Even the most perfectly matched sections of pipework won’t create an airtight seal by themselves. Any tiny gaps will allow air to leak from your pneumatic conveying system, leading to pressure drops and excessive power consumption. Contaminants such as dust could also enter the pipes, affecting the quality of your products and the performance of your equipment.

To protect against these issues, manufacturers install compression couplings in every place where two sections of pipework meet. As well as creating an airtight seal of constant, uniform pressure, compression couplings hold your system together during operation.

But for compression couplings to function effectively, they need to be installed correctly. Let’s look at how to select and install compression couplings to ensure your pneumatic conveying system runs smoothly and efficiently.

How to select compression couplings

Before we cover how to install compression couplings, it’s useful to understandhow to choose the right compression couplings for your pneumatic conveying system. This comes down to three main factors: outer diameter (OD), number of bolts, and gasket material.

Outer diameter

Just as pneumatic conveying pipes and bends come in many different sizes, so too do compression couplings. Your couplings need an OD broad enough to enclose each end of the connecting pipes, but tight enough to form a reliable seal.

Bear in mind, however, that true pipe OD differs from tube OD. Refer to our diameter charts to make sure your measurements are accurate.

Number of bolts

The number of bolts your compression coupling has determines the strength of its seal and its ability to hold your pipes together during operation.

In most cases, manufacturers use 4-bolt couplers. But if your pipes have a particularly large OD or your system pressure is higher than normal, you may need more. If you’re not sure how many bolts your coupling will need, please consult one of our pneumatic conveying specialists.

Gasket material

The gasket in a compression coupling covers the intersection between your connecting pipes. This is how the components form an airtight seal.

There are many types of gasket materialto choose from, each of which offers unique characteristics to suit different applications. Common gasket materials include:

  • Natural rubber: A low-cost, hard-wearing option that delivers excellent performance in many applications. Excellent chemical, temperature, and wear resistance.
  • Silicone: This material offers unparalleled durability and compression set resilience, giving it a much longer working lifespan. It’s also flame retardant, water repellent, and food safe. A great fit for industrial applications.
  • Neoprene: A highly versatile gasket material that offers good all-round resistance to abrasion, corrosion, heat, and water. White neoprene gaskets are FDA-approved as food safe, making them suitable for food and pharmaceutical manufacturing.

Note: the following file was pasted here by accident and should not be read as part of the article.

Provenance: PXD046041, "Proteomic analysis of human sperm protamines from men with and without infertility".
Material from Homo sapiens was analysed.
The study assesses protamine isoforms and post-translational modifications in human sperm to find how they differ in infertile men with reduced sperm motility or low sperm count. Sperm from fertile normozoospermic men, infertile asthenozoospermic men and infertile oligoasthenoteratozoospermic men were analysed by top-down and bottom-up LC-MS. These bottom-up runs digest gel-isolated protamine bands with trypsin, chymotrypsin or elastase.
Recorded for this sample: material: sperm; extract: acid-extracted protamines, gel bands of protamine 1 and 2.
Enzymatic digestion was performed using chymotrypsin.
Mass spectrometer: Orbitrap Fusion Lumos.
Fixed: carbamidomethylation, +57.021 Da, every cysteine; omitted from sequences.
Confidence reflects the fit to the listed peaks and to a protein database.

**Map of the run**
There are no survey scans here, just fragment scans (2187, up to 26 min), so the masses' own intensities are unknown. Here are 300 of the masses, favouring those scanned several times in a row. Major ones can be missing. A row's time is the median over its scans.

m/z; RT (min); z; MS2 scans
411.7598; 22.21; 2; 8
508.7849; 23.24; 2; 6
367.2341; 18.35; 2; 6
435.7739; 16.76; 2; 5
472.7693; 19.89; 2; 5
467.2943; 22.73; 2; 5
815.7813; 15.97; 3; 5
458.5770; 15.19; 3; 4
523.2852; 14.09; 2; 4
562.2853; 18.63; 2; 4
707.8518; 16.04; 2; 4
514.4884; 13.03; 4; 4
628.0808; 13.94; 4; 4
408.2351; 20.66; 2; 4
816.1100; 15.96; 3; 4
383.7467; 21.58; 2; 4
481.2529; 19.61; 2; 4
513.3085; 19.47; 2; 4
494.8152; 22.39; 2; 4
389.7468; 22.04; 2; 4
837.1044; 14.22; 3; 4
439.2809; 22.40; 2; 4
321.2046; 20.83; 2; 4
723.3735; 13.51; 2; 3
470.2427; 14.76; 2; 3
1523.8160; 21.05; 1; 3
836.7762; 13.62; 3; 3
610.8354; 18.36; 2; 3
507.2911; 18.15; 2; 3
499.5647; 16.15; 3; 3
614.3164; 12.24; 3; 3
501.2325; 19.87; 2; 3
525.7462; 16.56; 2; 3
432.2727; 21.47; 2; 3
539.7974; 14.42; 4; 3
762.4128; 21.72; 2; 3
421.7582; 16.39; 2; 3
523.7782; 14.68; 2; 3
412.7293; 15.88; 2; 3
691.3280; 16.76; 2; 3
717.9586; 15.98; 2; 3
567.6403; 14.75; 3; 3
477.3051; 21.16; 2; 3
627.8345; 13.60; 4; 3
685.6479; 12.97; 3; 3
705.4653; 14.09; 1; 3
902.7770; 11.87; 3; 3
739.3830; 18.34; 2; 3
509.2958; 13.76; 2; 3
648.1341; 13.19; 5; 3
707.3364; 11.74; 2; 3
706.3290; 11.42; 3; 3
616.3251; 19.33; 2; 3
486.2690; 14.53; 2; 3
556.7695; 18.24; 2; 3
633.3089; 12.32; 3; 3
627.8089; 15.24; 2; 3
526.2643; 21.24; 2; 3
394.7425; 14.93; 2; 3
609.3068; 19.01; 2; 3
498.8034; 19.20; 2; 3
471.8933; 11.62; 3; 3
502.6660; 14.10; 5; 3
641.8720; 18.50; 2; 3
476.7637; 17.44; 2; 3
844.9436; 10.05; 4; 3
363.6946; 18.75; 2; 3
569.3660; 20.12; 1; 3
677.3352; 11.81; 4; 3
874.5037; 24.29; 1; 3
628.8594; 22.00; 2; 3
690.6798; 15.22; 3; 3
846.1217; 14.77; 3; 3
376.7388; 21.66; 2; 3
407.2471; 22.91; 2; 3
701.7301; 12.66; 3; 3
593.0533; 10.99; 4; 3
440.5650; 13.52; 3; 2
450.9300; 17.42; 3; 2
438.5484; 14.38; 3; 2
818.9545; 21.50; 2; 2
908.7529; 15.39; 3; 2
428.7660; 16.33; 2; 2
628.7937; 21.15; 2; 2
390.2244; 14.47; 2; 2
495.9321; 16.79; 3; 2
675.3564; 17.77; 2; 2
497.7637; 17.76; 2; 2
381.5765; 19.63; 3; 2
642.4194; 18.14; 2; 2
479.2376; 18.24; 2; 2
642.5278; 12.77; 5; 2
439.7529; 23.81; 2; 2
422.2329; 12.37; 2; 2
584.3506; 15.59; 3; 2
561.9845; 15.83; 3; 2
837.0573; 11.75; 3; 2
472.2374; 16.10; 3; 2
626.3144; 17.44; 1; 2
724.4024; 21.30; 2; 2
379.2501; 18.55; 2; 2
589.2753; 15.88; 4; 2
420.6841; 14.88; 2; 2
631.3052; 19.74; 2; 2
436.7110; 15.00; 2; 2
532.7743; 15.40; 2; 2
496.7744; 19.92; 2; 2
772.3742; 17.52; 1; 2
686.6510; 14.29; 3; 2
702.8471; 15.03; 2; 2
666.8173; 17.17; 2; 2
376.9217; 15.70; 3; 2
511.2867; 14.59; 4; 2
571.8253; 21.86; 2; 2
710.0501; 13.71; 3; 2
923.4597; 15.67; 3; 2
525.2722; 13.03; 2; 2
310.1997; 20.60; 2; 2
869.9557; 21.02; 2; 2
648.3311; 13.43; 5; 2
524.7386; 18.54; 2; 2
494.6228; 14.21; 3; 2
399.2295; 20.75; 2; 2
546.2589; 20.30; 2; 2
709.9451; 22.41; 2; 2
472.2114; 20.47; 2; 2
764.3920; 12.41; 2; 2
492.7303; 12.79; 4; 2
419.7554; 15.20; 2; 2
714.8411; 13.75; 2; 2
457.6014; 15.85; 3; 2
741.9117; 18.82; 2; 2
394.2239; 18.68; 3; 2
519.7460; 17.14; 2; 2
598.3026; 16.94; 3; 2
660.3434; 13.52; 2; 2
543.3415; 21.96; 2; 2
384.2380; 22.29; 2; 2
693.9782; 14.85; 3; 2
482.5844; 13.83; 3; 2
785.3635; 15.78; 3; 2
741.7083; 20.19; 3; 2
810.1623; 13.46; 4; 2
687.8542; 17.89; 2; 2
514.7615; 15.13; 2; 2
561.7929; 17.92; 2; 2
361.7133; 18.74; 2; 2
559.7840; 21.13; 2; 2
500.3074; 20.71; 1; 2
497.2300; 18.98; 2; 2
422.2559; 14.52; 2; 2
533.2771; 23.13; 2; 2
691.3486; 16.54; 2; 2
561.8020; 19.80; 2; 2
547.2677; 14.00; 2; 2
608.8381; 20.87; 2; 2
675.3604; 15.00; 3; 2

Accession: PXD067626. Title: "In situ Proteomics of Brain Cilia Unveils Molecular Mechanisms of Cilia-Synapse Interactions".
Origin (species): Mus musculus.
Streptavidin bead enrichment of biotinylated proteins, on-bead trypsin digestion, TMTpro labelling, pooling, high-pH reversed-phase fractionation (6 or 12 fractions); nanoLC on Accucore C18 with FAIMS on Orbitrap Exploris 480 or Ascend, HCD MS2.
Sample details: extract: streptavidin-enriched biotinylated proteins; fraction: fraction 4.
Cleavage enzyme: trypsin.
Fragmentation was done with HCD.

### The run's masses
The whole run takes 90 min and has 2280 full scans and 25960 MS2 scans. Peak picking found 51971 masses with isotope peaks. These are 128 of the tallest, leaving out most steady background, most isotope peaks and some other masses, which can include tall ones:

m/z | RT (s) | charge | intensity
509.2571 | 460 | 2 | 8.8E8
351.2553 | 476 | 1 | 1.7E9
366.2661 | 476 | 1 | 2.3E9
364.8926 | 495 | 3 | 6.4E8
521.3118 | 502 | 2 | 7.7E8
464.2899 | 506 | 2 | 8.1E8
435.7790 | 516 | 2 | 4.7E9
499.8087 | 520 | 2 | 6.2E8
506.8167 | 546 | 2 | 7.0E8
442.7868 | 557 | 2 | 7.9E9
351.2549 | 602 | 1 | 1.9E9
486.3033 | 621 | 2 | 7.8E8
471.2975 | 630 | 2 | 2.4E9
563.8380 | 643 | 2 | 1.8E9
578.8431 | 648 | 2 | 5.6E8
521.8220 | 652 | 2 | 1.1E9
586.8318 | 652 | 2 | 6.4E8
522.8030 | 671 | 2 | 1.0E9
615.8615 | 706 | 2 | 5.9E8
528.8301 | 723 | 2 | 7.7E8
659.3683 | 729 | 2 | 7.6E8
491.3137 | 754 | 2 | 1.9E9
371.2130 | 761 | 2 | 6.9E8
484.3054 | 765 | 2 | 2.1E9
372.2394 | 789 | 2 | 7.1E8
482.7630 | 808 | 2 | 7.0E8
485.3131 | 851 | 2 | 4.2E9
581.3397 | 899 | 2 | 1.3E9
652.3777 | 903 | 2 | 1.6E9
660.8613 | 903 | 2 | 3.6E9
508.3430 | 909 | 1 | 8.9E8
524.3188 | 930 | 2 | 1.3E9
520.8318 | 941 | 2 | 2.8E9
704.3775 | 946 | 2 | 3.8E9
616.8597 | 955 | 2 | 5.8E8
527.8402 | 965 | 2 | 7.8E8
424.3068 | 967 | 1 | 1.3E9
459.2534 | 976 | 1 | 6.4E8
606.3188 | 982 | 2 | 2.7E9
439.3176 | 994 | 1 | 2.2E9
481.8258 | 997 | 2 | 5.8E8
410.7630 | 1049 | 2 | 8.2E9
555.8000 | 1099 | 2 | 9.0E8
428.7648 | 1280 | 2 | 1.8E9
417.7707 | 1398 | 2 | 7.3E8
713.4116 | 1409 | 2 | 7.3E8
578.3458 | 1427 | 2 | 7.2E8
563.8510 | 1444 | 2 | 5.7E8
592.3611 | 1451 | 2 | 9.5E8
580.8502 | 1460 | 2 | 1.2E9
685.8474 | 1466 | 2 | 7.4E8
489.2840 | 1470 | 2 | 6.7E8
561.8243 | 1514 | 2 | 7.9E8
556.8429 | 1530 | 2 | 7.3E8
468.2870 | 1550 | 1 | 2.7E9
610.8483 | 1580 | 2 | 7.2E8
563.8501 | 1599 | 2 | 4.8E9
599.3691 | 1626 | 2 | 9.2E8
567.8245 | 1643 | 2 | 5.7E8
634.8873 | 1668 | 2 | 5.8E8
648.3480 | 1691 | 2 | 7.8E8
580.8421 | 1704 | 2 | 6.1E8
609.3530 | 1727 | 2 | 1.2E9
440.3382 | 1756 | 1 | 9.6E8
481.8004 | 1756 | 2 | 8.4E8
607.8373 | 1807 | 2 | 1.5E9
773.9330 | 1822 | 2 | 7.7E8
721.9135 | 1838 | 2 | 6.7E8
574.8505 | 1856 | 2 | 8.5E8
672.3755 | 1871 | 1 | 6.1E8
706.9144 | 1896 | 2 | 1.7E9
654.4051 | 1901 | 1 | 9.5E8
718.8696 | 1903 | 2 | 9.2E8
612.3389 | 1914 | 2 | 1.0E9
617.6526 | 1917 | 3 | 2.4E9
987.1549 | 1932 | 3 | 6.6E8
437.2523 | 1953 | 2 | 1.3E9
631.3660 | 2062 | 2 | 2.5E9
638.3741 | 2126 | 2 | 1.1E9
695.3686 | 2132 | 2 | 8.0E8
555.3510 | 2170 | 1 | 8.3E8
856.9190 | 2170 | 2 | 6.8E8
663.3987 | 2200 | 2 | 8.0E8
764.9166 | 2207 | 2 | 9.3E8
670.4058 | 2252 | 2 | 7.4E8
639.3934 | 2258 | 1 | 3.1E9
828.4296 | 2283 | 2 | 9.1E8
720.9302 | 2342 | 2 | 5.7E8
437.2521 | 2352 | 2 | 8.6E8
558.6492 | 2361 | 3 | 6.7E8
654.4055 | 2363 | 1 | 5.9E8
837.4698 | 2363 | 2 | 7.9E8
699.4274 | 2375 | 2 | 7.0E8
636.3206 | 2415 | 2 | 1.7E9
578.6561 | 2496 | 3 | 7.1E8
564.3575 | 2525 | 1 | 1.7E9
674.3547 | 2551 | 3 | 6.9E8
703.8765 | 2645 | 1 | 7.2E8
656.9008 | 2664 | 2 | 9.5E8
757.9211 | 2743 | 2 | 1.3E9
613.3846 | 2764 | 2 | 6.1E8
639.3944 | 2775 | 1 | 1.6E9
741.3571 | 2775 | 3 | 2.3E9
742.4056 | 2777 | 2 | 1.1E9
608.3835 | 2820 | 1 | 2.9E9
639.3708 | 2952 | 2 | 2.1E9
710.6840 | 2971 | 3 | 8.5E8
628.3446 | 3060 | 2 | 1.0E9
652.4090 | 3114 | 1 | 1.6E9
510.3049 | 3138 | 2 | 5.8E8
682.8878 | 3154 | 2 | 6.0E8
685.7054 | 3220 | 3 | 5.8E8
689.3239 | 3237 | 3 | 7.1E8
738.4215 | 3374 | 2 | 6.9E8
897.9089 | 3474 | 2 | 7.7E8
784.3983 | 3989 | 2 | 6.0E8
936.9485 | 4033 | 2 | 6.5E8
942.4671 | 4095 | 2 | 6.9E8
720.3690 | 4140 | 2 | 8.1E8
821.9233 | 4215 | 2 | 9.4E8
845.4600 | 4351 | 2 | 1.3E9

• Metal-detectable silicone: All gaskets wear away over time. But any elastomer fragments that break off from metal-detectable silicone gaskets can be detected by in-line x-ray inspection or metal detection systems. This makes it much easier to prevent contamination.
  • Red rubber: Made from a mix of chemicals, including natural rubber and neoprene. The key benefit of this material is its exceptional heat resistance. Commonly found in heavy industry applications.

How to install compression couplings


  • Thoroughly clean and dry your compression coupling. Grease, dirt, water, and other contaminants will affect installation and the reliability of the seal.
  • Inspect the connecting pipes for burrs and jagged edges. These can damage the gasket, which will compromise the airtight seal. If either is present, replace the pipe.
  • Thoroughly clean and dry the pipes. This prevents the coupling from slipping loose.
  • Check that the partings of the gasket and gasket protector (if present) are approximately 30 degrees on either side of the sleeve flanges gap.
  • Check that the interlocking teeth of the gasket and gasket protector properly mesh with no overlapping edges.


  • Loosen the bolts of your compression coupling.
  • Place the coupling onto the pipe or elbow.
  • Align the pipe with the connecting pipe and butt them together with no apparent gap.
  • Slide the coupling so that it’s halfway onto each pipe. Make sure the gasket isn’t wrinkled, and that the gasket, gasket protector, and internal coupling sleeve surfaces are in full contact.


  • Gradually tighten the bolts in an alternating fashion. Don’t fully tighten each bolt individually, as this can affect the uniformity of the seal.
  • Take care not to overtighten the bolts. This can warp the pipes, compromising the airtight seal or creating leaks where none previously existed.

Buy reliable, tight-fitting compression couplings online

Compression couplings are a vital part of your pneumatic conveying system. So when you need replacement parts, don’t waste time on lengthy sales calls or slow order forms. Simply head over to the PneuComponents online store and order wear-resistant zinc-plated compression couplings in seconds.

Before adding to cart, you can choose the OD, number of bolts, and gasket materials to make sure your new compression couplings fit your system perfectly. Each coupling is quick and easy to install, and includes a conductive grounding strip to protect your equipment from electromagnetic interference. They also include a sideband to improve the strength of the axial hold, meaning the seal remains tight even during higher operational temperatures.

Shop compression couplings now to prevent air leaks, pressure drops, and contamination in your pneumatic conveying system.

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